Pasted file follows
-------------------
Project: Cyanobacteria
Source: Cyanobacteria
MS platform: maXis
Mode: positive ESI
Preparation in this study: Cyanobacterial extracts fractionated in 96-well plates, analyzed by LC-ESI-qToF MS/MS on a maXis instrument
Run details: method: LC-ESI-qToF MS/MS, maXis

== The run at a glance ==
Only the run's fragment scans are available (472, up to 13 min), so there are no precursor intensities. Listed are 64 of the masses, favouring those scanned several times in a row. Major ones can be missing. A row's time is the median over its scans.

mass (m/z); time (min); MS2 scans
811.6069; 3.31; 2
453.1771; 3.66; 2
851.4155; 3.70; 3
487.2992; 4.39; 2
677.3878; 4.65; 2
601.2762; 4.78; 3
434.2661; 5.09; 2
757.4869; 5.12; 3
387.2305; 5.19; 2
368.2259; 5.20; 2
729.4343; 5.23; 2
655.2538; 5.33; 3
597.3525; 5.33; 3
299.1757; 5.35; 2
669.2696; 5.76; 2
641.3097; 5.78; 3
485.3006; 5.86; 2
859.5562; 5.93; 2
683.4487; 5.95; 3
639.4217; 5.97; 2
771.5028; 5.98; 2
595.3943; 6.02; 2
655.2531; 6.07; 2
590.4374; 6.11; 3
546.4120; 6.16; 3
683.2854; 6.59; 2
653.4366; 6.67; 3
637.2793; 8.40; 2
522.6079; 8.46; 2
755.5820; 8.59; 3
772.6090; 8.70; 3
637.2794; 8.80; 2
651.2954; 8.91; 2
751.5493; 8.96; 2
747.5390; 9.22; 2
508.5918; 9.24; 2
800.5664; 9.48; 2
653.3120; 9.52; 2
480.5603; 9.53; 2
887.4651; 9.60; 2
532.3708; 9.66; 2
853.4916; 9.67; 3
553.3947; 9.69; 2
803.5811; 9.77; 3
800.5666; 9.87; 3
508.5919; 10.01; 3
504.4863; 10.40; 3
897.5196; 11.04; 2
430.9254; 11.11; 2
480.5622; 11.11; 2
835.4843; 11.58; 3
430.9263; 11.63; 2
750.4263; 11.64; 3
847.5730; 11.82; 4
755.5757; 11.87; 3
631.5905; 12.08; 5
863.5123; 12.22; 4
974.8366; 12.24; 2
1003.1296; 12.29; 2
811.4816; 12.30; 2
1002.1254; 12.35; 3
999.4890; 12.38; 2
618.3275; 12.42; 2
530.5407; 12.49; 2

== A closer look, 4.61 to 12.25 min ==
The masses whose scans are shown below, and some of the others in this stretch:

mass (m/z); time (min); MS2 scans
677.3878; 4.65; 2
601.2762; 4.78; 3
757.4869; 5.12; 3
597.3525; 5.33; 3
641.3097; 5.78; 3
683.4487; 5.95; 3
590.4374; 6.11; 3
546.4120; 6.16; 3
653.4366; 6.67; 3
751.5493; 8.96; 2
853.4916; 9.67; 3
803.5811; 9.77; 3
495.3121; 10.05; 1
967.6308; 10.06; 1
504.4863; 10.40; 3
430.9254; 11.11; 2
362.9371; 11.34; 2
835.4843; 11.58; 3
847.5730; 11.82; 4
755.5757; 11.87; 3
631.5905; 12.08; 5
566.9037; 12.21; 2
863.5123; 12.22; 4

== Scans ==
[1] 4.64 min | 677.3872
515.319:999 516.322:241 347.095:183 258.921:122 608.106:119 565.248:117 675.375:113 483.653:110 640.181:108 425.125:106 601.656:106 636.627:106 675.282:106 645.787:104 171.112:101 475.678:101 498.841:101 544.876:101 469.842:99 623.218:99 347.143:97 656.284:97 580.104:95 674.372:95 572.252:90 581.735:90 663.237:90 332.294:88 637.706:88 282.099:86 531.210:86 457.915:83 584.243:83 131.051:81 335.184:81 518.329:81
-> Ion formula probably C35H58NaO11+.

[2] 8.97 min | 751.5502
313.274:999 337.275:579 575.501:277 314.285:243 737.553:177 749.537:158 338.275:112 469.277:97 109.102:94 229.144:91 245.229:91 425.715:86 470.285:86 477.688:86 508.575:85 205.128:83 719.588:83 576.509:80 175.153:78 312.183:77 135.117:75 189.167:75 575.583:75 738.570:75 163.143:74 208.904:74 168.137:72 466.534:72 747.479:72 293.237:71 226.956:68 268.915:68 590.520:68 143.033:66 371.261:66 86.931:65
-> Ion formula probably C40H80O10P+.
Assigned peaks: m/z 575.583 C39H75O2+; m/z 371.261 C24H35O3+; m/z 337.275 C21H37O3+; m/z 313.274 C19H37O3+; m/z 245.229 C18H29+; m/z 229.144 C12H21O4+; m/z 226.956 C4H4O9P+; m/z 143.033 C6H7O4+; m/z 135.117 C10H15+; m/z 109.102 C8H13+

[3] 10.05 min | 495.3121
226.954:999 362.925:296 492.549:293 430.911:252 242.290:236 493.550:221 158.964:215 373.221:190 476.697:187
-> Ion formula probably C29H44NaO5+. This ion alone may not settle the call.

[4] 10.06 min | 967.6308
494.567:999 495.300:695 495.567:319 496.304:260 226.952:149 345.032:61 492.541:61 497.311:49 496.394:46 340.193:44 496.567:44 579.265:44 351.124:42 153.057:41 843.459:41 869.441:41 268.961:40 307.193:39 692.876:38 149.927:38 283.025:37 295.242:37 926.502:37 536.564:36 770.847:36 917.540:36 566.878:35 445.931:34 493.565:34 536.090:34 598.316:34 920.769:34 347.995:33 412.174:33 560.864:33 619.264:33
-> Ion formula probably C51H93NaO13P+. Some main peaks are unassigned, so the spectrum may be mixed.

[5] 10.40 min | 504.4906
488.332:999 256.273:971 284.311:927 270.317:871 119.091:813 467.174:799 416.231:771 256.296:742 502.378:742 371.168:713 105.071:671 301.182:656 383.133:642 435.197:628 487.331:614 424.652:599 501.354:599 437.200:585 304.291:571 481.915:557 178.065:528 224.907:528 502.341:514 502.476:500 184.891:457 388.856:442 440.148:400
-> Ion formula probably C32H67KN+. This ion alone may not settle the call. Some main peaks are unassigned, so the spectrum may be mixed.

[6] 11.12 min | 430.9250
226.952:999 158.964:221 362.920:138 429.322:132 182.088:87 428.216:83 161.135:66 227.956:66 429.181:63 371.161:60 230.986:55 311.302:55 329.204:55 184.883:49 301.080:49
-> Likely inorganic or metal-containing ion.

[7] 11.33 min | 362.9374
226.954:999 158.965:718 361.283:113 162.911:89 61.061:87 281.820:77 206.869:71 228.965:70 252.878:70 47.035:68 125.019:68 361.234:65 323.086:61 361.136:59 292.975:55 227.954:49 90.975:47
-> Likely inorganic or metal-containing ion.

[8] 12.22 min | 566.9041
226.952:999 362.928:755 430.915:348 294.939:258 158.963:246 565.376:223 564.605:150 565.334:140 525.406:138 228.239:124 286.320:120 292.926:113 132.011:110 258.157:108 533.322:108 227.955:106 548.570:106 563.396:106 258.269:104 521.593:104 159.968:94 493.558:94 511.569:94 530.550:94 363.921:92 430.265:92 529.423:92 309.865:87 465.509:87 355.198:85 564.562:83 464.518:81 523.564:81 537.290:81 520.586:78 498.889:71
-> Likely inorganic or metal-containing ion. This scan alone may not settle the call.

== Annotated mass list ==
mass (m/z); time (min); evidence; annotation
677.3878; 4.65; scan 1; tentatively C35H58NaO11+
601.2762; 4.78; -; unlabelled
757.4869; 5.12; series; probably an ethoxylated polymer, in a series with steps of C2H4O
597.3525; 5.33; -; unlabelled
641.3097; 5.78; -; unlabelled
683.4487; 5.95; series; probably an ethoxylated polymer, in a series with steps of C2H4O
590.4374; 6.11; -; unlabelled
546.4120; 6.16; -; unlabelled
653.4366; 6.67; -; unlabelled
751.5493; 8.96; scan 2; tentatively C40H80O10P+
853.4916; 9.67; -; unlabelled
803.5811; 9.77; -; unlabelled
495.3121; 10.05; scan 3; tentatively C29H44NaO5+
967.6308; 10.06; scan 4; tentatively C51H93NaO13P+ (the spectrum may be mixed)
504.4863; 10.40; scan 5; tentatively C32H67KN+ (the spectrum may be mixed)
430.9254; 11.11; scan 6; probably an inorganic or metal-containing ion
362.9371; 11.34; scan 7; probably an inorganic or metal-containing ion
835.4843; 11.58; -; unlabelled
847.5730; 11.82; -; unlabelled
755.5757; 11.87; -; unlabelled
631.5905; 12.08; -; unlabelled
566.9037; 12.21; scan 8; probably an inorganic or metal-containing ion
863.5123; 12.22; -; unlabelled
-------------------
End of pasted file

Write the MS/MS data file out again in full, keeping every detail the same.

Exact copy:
Project: Cyanobacteria
Source: Cyanobacteria
MS platform: maXis
Mode: positive ESI
Preparation in this study: Cyanobacterial extracts fractionated in 96-well plates, analyzed by LC-ESI-qToF MS/MS on a maXis instrument
Run details: method: LC-ESI-qToF MS/MS, maXis

== The run at a glance ==
Only the run's fragment scans are available (472, up to 13 min), so there are no precursor intensities. Listed are 64 of the masses, favouring those scanned several times in a row. Major ones can be missing. A row's time is the median over its scans.

mass (m/z); time (min); MS2 scans
811.6069; 3.31; 2
453.1771; 3.66; 2
851.4155; 3.70; 3
487.2992; 4.39; 2
677.3878; 4.65; 2
601.2762; 4.78; 3
434.2661; 5.09; 2
757.4869; 5.12; 3
387.2305; 5.19; 2
368.2259; 5.20; 2
729.4343; 5.23; 2
655.2538; 5.33; 3
597.3525; 5.33; 3
299.1757; 5.35; 2
669.2696; 5.76; 2
641.3097; 5.78; 3
485.3006; 5.86; 2
859.5562; 5.93; 2
683.4487; 5.95; 3
639.4217; 5.97; 2
771.5028; 5.98; 2
595.3943; 6.02; 2
655.2531; 6.07; 2
590.4374; 6.11; 3
546.4120; 6.16; 3
683.2854; 6.59; 2
653.4366; 6.67; 3
637.2793; 8.40; 2
522.6079; 8.46; 2
755.5820; 8.59; 3
772.6090; 8.70; 3
637.2794; 8.80; 2
651.2954; 8.91; 2
751.5493; 8.96; 2
747.5390; 9.22; 2
508.5918; 9.24; 2
800.5664; 9.48; 2
653.3120; 9.52; 2
480.5603; 9.53; 2
887.4651; 9.60; 2
532.3708; 9.66; 2
853.4916; 9.67; 3
553.3947; 9.69; 2
803.5811; 9.77; 3
800.5666; 9.87; 3
508.5919; 10.01; 3
504.4863; 10.40; 3
897.5196; 11.04; 2
430.9254; 11.11; 2
480.5622; 11.11; 2
835.4843; 11.58; 3
430.9263; 11.63; 2
750.4263; 11.64; 3
847.5730; 11.82; 4
755.5757; 11.87; 3
631.5905; 12.08; 5
863.5123; 12.22; 4
974.8366; 12.24; 2
1003.1296; 12.29; 2
811.4816; 12.30; 2
1002.1254; 12.35; 3
999.4890; 12.38; 2
618.3275; 12.42; 2
530.5407; 12.49; 2

== A closer look, 4.61 to 12.25 min ==
The masses whose scans are shown below, and some of the others in this stretch:

mass (m/z); time (min); MS2 scans
677.3878; 4.65; 2
601.2762; 4.78; 3
757.4869; 5.12; 3
597.3525; 5.33; 3
641.3097; 5.78; 3
683.4487; 5.95; 3
590.4374; 6.11; 3
546.4120; 6.16; 3
653.4366; 6.67; 3
751.5493; 8.96; 2
853.4916; 9.67; 3
803.5811; 9.77; 3
495.3121; 10.05; 1
967.6308; 10.06; 1
504.4863; 10.40; 3
430.9254; 11.11; 2
362.9371; 11.34; 2
835.4843; 11.58; 3
847.5730; 11.82; 4
755.5757; 11.87; 3
631.5905; 12.08; 5
566.9037; 12.21; 2
863.5123; 12.22; 4

== Scans ==
[1] 4.64 min | 677.3872
515.319:999 516.322:241 347.095:183 258.921:122 608.106:119 565.248:117 675.375:113 483.653:110 640.181:108 425.125:106 601.656:106 636.627:106 675.282:106 645.787:104 171.112:101 475.678:101 498.841:101 544.876:101 469.842:99 623.218:99 347.143:97 656.284:97 580.104:95 674.372:95 572.252:90 581.735:90 663.237:90 332.294:88 637.706:88 282.099:86 531.210:86 457.915:83 584.243:83 131.051:81 335.184:81 518.329:81
-> Ion formula probably C35H58NaO11+.

[2] 8.97 min | 751.5502
313.274:999 337.275:579 575.501:277 314.285:243 737.553:177 749.537:158 338.275:112 469.277:97 109.102:94 229.144:91 245.229:91 425.715:86 470.285:86 477.688:86 508.575:85 205.128:83 719.588:83 576.509:80 175.153:78 312.183:77 135.117:75 189.167:75 575.583:75 738.570:75 163.143:74 208.904:74 168.137:72 466.534:72 747.479:72 293.237:71 226.956:68 268.915:68 590.520:68 143.033:66 371.261:66 86.931:65
-> Ion formula probably C40H80O10P+.
Assigned peaks: m/z 575.583 C39H75O2+; m/z 371.261 C24H35O3+; m/z 337.275 C21H37O3+; m/z 313.274 C19H37O3+; m/z 245.229 C18H29+; m/z 229.144 C12H21O4+; m/z 226.956 C4H4O9P+; m/z 143.033 C6H7O4+; m/z 135.117 C10H15+; m/z 109.102 C8H13+

[3] 10.05 min | 495.3121
226.954:999 362.925:296 492.549:293 430.911:252 242.290:236 493.550:221 158.964:215 373.221:190 476.697:187
-> Ion formula probably C29H44NaO5+. This ion alone may not settle the call.

[4] 10.06 min | 967.6308
494.567:999 495.300:695 495.567:319 496.304:260 226.952:149 345.032:61 492.541:61 497.311:49 496.394:46 340.193:44 496.567:44 579.265:44 351.124:42 153.057:41 843.459:41 869.441:41 268.961:40 307.193:39 692.876:38 149.927:38 283.025:37 295.242:37 926.502:37 536.564:36 770.847:36 917.540:36 566.878:35 445.931:34 493.565:34 536.090:34 598.316:34 920.769:34 347.995:33 412.174:33 560.864:33 619.264:33
-> Ion formula probably C51H93NaO13P+. Some main peaks are unassigned, so the spectrum may be mixed.

[5] 10.40 min | 504.4906
488.332:999 256.273:971 284.311:927 270.317:871 119.091:813 467.174:799 416.231:771 256.296:742 502.378:742 371.168:713 105.071:671 301.182:656 383.133:642 435.197:628 487.331:614 424.652:599 501.354:599 437.200:585 304.291:571 481.915:557 178.065:528 224.907:528 502.341:514 502.476:500 184.891:457 388.856:442 440.148:400
-> Ion formula probably C32H67KN+. This ion alone may not settle the call. Some main peaks are unassigned, so the spectrum may be mixed.

[6] 11.12 min | 430.9250
226.952:999 158.964:221 362.920:138 429.322:132 182.088:87 428.216:83 161.135:66 227.956:66 429.181:63 371.161:60 230.986:55 311.302:55 329.204:55 184.883:49 301.080:49
-> Likely inorganic or metal-containing ion.

[7] 11.33 min | 362.9374
226.954:999 158.965:718 361.283:113 162.911:89 61.061:87 281.820:77 206.869:71 228.965:70 252.878:70 47.035:68 125.019:68 361.234:65 323.086:61 361.136:59 292.975:55 227.954:49 90.975:47
-> Likely inorganic or metal-containing ion.

[8] 12.22 min | 566.9041
226.952:999 362.928:755 430.915:348 294.939:258 158.963:246 565.376:223 564.605:150 565.334:140 525.406:138 228.239:124 286.320:120 292.926:113 132.011:110 258.157:108 533.322:108 227.955:106 548.570:106 563.396:106 258.269:104 521.593:104 159.968:94 493.558:94 511.569:94 530.550:94 363.921:92 430.265:92 529.423:92 309.865:87 465.509:87 355.198:85 564.562:83 464.518:81 523.564:81 537.290:81 520.586:78 498.889:71
-> Likely inorganic or metal-containing ion. This scan alone may not settle the call.

== Annotated mass list ==
mass (m/z); time (min); evidence; annotation
677.3878; 4.65; scan 1; tentatively C35H58NaO11+
601.2762; 4.78; -; unlabelled
757.4869; 5.12; series; probably an ethoxylated polymer, in a series with steps of C2H4O
597.3525; 5.33; -; unlabelled
641.3097; 5.78; -; unlabelled
683.4487; 5.95; series; probably an ethoxylated polymer, in a series with steps of C2H4O
590.4374; 6.11; -; unlabelled
546.4120; 6.16; -; unlabelled
653.4366; 6.67; -; unlabelled
751.5493; 8.96; scan 2; tentatively C40H80O10P+
853.4916; 9.67; -; unlabelled
803.5811; 9.77; -; unlabelled
495.3121; 10.05; scan 3; tentatively C29H44NaO5+
967.6308; 10.06; scan 4; tentatively C51H93NaO13P+ (the spectrum may be mixed)
504.4863; 10.40; scan 5; tentatively C32H67KN+ (the spectrum may be mixed)
430.9254; 11.11; scan 6; probably an inorganic or metal-containing ion
362.9371; 11.34; scan 7; probably an inorganic or metal-containing ion
835.4843; 11.58; -; unlabelled
847.5730; 11.82; -; unlabelled
755.5757; 11.87; -; unlabelled
631.5905; 12.08; -; unlabelled
566.9037; 12.21; scan 8; probably an inorganic or metal-containing ion
863.5123; 12.22; -; unlabelled